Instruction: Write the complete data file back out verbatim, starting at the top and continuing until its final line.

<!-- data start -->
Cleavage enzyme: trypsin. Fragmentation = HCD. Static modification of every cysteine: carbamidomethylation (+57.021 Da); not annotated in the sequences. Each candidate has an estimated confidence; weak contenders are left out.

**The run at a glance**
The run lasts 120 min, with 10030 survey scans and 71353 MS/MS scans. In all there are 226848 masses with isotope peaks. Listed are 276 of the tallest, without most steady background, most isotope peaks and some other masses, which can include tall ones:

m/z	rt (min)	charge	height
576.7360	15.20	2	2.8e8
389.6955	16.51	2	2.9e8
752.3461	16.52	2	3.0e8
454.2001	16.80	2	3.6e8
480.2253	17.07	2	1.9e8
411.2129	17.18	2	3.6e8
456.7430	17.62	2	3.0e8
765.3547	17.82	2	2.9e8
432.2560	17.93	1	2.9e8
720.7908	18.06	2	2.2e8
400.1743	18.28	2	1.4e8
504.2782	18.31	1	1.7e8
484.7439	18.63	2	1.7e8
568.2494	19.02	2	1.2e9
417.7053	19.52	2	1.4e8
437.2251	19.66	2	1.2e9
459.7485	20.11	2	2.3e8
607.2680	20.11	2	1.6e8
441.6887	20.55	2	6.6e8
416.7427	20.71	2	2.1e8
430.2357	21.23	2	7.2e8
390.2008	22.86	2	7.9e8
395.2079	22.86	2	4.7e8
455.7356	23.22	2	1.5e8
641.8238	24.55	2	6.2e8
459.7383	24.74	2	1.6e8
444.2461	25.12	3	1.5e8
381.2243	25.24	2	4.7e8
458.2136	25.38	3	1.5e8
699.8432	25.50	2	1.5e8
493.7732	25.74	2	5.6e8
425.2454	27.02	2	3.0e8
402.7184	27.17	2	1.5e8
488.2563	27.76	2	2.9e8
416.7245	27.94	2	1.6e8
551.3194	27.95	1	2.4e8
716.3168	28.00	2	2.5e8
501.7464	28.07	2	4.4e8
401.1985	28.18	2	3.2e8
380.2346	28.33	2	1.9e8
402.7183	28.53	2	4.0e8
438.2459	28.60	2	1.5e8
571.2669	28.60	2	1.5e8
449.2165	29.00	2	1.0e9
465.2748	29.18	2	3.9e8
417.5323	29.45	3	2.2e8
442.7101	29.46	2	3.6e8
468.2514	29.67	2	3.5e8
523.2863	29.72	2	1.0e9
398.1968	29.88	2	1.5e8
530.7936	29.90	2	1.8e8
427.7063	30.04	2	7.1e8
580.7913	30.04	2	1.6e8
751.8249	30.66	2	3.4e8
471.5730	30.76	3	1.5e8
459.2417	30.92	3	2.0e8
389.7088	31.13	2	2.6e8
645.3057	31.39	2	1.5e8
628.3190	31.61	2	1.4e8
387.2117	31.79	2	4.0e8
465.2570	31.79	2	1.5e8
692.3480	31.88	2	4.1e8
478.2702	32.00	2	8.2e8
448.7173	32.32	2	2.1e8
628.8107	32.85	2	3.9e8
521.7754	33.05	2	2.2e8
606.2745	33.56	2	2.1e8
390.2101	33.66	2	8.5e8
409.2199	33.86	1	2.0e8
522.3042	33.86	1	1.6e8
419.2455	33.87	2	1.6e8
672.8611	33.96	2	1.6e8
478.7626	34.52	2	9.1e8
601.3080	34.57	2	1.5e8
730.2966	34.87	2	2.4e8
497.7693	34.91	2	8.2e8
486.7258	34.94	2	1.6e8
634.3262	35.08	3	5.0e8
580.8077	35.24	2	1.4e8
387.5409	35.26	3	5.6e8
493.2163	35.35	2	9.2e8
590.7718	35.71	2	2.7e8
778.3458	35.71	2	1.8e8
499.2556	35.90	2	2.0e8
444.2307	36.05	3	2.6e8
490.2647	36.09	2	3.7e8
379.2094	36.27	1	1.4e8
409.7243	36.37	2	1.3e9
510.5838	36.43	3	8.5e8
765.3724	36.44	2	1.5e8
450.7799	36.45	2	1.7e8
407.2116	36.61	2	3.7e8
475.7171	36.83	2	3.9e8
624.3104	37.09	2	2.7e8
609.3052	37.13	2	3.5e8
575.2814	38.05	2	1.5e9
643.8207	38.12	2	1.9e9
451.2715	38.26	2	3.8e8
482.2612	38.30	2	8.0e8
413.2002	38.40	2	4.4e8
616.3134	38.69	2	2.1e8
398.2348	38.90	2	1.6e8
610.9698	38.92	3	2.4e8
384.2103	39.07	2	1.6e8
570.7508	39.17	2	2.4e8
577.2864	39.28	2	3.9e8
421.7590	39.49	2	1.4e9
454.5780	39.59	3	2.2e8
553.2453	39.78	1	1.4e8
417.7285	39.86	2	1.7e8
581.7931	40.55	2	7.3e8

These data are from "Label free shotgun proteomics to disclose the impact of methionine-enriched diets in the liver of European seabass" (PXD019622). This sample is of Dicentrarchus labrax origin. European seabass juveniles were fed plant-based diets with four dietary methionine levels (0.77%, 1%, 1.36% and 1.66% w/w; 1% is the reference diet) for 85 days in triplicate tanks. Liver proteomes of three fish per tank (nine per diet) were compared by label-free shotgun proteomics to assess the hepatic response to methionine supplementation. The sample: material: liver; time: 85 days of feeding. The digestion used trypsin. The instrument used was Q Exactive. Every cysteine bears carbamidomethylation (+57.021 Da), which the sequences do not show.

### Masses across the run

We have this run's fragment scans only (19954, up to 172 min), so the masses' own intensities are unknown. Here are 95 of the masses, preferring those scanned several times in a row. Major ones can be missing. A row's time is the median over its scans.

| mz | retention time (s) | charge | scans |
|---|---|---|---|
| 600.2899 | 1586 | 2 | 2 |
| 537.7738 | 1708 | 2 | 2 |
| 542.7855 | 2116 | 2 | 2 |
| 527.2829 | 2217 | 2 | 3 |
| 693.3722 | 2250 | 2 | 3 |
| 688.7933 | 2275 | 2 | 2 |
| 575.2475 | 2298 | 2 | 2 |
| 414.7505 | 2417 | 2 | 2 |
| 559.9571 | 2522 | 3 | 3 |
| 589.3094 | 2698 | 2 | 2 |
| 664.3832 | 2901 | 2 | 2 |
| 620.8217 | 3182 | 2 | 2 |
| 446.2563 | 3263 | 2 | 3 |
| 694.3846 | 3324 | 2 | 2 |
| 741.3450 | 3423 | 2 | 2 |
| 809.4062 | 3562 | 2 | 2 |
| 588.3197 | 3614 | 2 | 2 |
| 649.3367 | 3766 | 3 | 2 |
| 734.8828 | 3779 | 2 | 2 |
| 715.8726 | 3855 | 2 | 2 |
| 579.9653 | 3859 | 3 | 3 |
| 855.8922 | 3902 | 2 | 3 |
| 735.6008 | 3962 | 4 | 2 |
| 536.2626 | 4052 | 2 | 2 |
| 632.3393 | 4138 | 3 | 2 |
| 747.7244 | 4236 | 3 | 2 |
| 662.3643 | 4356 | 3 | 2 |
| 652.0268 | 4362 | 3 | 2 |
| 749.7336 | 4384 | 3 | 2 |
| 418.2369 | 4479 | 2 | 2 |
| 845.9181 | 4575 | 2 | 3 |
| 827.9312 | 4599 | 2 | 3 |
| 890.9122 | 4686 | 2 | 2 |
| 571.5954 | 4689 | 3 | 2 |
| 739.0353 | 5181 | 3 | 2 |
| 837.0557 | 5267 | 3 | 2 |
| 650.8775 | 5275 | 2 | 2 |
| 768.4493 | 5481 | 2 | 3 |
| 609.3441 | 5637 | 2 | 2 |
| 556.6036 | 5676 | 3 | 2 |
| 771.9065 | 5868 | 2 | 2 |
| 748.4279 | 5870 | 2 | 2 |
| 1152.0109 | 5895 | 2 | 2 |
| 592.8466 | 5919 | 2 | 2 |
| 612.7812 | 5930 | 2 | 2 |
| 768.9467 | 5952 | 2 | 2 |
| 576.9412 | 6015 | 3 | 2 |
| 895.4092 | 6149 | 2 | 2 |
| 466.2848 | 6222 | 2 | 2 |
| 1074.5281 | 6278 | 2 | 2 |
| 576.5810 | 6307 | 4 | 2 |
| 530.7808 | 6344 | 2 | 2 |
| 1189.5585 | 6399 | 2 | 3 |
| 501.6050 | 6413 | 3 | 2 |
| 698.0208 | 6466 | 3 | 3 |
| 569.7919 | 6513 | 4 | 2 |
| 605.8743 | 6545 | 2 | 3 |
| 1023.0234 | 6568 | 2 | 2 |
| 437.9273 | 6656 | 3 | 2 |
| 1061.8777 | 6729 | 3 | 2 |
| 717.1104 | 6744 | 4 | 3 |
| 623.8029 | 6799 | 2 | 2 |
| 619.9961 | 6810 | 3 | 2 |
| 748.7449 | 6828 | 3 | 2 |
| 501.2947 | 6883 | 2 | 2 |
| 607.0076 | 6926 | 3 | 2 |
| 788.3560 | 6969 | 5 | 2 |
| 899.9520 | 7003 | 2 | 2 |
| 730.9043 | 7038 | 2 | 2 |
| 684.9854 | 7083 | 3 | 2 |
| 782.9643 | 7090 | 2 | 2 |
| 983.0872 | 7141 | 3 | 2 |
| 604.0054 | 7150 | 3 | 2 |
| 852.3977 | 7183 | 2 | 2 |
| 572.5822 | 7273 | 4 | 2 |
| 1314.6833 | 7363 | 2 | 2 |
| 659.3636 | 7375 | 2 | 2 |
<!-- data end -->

Cleavage enzyme: trypsin. Fragmentation = HCD. Static modification of every cysteine: carbamidomethylation (+57.021 Da); not annotated in the sequences. Each candidate has an estimated confidence; weak contenders are left out.

**The run at a glance**
The run lasts 120 min, with 10030 survey scans and 71353 MS/MS scans. In all there are 226848 masses with isotope peaks. Listed are 276 of the tallest, without most steady background, most isotope peaks and some other masses, which can include tall ones:

m/z	rt (min)	charge	height
576.7360	15.20	2	2.8e8
389.6955	16.51	2	2.9e8
752.3461	16.52	2	3.0e8
454.2001	16.80	2	3.6e8
480.2253	17.07	2	1.9e8
411.2129	17.18	2	3.6e8
456.7430	17.62	2	3.0e8
765.3547	17.82	2	2.9e8
432.2560	17.93	1	2.9e8
720.7908	18.06	2	2.2e8
400.1743	18.28	2	1.4e8
504.2782	18.31	1	1.7e8
484.7439	18.63	2	1.7e8
568.2494	19.02	2	1.2e9
417.7053	19.52	2	1.4e8
437.2251	19.66	2	1.2e9
459.7485	20.11	2	2.3e8
607.2680	20.11	2	1.6e8
441.6887	20.55	2	6.6e8
416.7427	20.71	2	2.1e8
430.2357	21.23	2	7.2e8
390.2008	22.86	2	7.9e8
395.2079	22.86	2	4.7e8
455.7356	23.22	2	1.5e8
641.8238	24.55	2	6.2e8
459.7383	24.74	2	1.6e8
444.2461	25.12	3	1.5e8
381.2243	25.24	2	4.7e8
458.2136	25.38	3	1.5e8
699.8432	25.50	2	1.5e8
493.7732	25.74	2	5.6e8
425.2454	27.02	2	3.0e8
402.7184	27.17	2	1.5e8
488.2563	27.76	2	2.9e8
416.7245	27.94	2	1.6e8
551.3194	27.95	1	2.4e8
716.3168	28.00	2	2.5e8
501.7464	28.07	2	4.4e8
401.1985	28.18	2	3.2e8
380.2346	28.33	2	1.9e8
402.7183	28.53	2	4.0e8
438.2459	28.60	2	1.5e8
571.2669	28.60	2	1.5e8
449.2165	29.00	2	1.0e9
465.2748	29.18	2	3.9e8
417.5323	29.45	3	2.2e8
442.7101	29.46	2	3.6e8
468.2514	29.67	2	3.5e8
523.2863	29.72	2	1.0e9
398.1968	29.88	2	1.5e8
530.7936	29.90	2	1.8e8
427.7063	30.04	2	7.1e8
580.7913	30.04	2	1.6e8
751.8249	30.66	2	3.4e8
471.5730	30.76	3	1.5e8
459.2417	30.92	3	2.0e8
389.7088	31.13	2	2.6e8
645.3057	31.39	2	1.5e8
628.3190	31.61	2	1.4e8
387.2117	31.79	2	4.0e8
465.2570	31.79	2	1.5e8
692.3480	31.88	2	4.1e8
478.2702	32.00	2	8.2e8
448.7173	32.32	2	2.1e8
628.8107	32.85	2	3.9e8
521.7754	33.05	2	2.2e8
606.2745	33.56	2	2.1e8
390.2101	33.66	2	8.5e8
409.2199	33.86	1	2.0e8
522.3042	33.86	1	1.6e8
419.2455	33.87	2	1.6e8
672.8611	33.96	2	1.6e8
478.7626	34.52	2	9.1e8
601.3080	34.57	2	1.5e8
730.2966	34.87	2	2.4e8
497.7693	34.91	2	8.2e8
486.7258	34.94	2	1.6e8
634.3262	35.08	3	5.0e8
580.8077	35.24	2	1.4e8
387.5409	35.26	3	5.6e8
493.2163	35.35	2	9.2e8
590.7718	35.71	2	2.7e8
778.3458	35.71	2	1.8e8
499.2556	35.90	2	2.0e8
444.2307	36.05	3	2.6e8
490.2647	36.09	2	3.7e8
379.2094	36.27	1	1.4e8
409.7243	36.37	2	1.3e9
510.5838	36.43	3	8.5e8
765.3724	36.44	2	1.5e8
450.7799	36.45	2	1.7e8
407.2116	36.61	2	3.7e8
475.7171	36.83	2	3.9e8
624.3104	37.09	2	2.7e8
609.3052	37.13	2	3.5e8
575.2814	38.05	2	1.5e9
643.8207	38.12	2	1.9e9
451.2715	38.26	2	3.8e8
482.2612	38.30	2	8.0e8
413.2002	38.40	2	4.4e8
616.3134	38.69	2	2.1e8
398.2348	38.90	2	1.6e8
610.9698	38.92	3	2.4e8
384.2103	39.07	2	1.6e8
570.7508	39.17	2	2.4e8
577.2864	39.28	2	3.9e8
421.7590	39.49	2	1.4e9
454.5780	39.59	3	2.2e8
553.2453	39.78	1	1.4e8
417.7285	39.86	2	1.7e8
581.7931	40.55	2	7.3e8

These data are from "Label free shotgun proteomics to disclose the impact of methionine-enriched diets in the liver of European seabass" (PXD019622). This sample is of Dicentrarchus labrax origin. European seabass juveniles were fed plant-based diets with four dietary methionine levels (0.77%, 1%, 1.36% and 1.66% w/w; 1% is the reference diet) for 85 days in triplicate tanks. Liver proteomes of three fish per tank (nine per diet) were compared by label-free shotgun proteomics to assess the hepatic response to methionine supplementation. The sample: material: liver; time: 85 days of feeding. The digestion used trypsin. The instrument used was Q Exactive. Every cysteine bears carbamidomethylation (+57.021 Da), which the sequences do not show.

### Masses across the run

We have this run's fragment scans only (19954, up to 172 min), so the masses' own intensities are unknown. Here are 95 of the masses, preferring those scanned several times in a row. Major ones can be missing. A row's time is the median over its scans.

| mz | retention time (s) | charge | scans |
|---|---|---|---|
| 600.2899 | 1586 | 2 | 2 |
| 537.7738 | 1708 | 2 | 2 |
| 542.7855 | 2116 | 2 | 2 |
| 527.2829 | 2217 | 2 | 3 |
| 693.3722 | 2250 | 2 | 3 |
| 688.7933 | 2275 | 2 | 2 |
| 575.2475 | 2298 | 2 | 2 |
| 414.7505 | 2417 | 2 | 2 |
| 559.9571 | 2522 | 3 | 3 |
| 589.3094 | 2698 | 2 | 2 |
| 664.3832 | 2901 | 2 | 2 |
| 620.8217 | 3182 | 2 | 2 |
| 446.2563 | 3263 | 2 | 3 |
| 694.3846 | 3324 | 2 | 2 |
| 741.3450 | 3423 | 2 | 2 |
| 809.4062 | 3562 | 2 | 2 |
| 588.3197 | 3614 | 2 | 2 |
| 649.3367 | 3766 | 3 | 2 |
| 734.8828 | 3779 | 2 | 2 |
| 715.8726 | 3855 | 2 | 2 |
| 579.9653 | 3859 | 3 | 3 |
| 855.8922 | 3902 | 2 | 3 |
| 735.6008 | 3962 | 4 | 2 |
| 536.2626 | 4052 | 2 | 2 |
| 632.3393 | 4138 | 3 | 2 |
| 747.7244 | 4236 | 3 | 2 |
| 662.3643 | 4356 | 3 | 2 |
| 652.0268 | 4362 | 3 | 2 |
| 749.7336 | 4384 | 3 | 2 |
| 418.2369 | 4479 | 2 | 2 |
| 845.9181 | 4575 | 2 | 3 |
| 827.9312 | 4599 | 2 | 3 |
| 890.9122 | 4686 | 2 | 2 |
| 571.5954 | 4689 | 3 | 2 |
| 739.0353 | 5181 | 3 | 2 |
| 837.0557 | 5267 | 3 | 2 |
| 650.8775 | 5275 | 2 | 2 |
| 768.4493 | 5481 | 2 | 3 |
| 609.3441 | 5637 | 2 | 2 |
| 556.6036 | 5676 | 3 | 2 |
| 771.9065 | 5868 | 2 | 2 |
| 748.4279 | 5870 | 2 | 2 |
| 1152.0109 | 5895 | 2 | 2 |
| 592.8466 | 5919 | 2 | 2 |
| 612.7812 | 5930 | 2 | 2 |
| 768.9467 | 5952 | 2 | 2 |
| 576.9412 | 6015 | 3 | 2 |
| 895.4092 | 6149 | 2 | 2 |
| 466.2848 | 6222 | 2 | 2 |
| 1074.5281 | 6278 | 2 | 2 |
| 576.5810 | 6307 | 4 | 2 |
| 530.7808 | 6344 | 2 | 2 |
| 1189.5585 | 6399 | 2 | 3 |
| 501.6050 | 6413 | 3 | 2 |
| 698.0208 | 6466 | 3 | 3 |
| 569.7919 | 6513 | 4 | 2 |
| 605.8743 | 6545 | 2 | 3 |
| 1023.0234 | 6568 | 2 | 2 |
| 437.9273 | 6656 | 3 | 2 |
| 1061.8777 | 6729 | 3 | 2 |
| 717.1104 | 6744 | 4 | 3 |
| 623.8029 | 6799 | 2 | 2 |
| 619.9961 | 6810 | 3 | 2 |
| 748.7449 | 6828 | 3 | 2 |
| 501.2947 | 6883 | 2 | 2 |
| 607.0076 | 6926 | 3 | 2 |
| 788.3560 | 6969 | 5 | 2 |
| 899.9520 | 7003 | 2 | 2 |
| 730.9043 | 7038 | 2 | 2 |
| 684.9854 | 7083 | 3 | 2 |
| 782.9643 | 7090 | 2 | 2 |
| 983.0872 | 7141 | 3 | 2 |
| 604.0054 | 7150 | 3 | 2 |
| 852.3977 | 7183 | 2 | 2 |
| 572.5822 | 7273 | 4 | 2 |
| 1314.6833 | 7363 | 2 | 2 |
| 659.3636 | 7375 | 2 | 2 |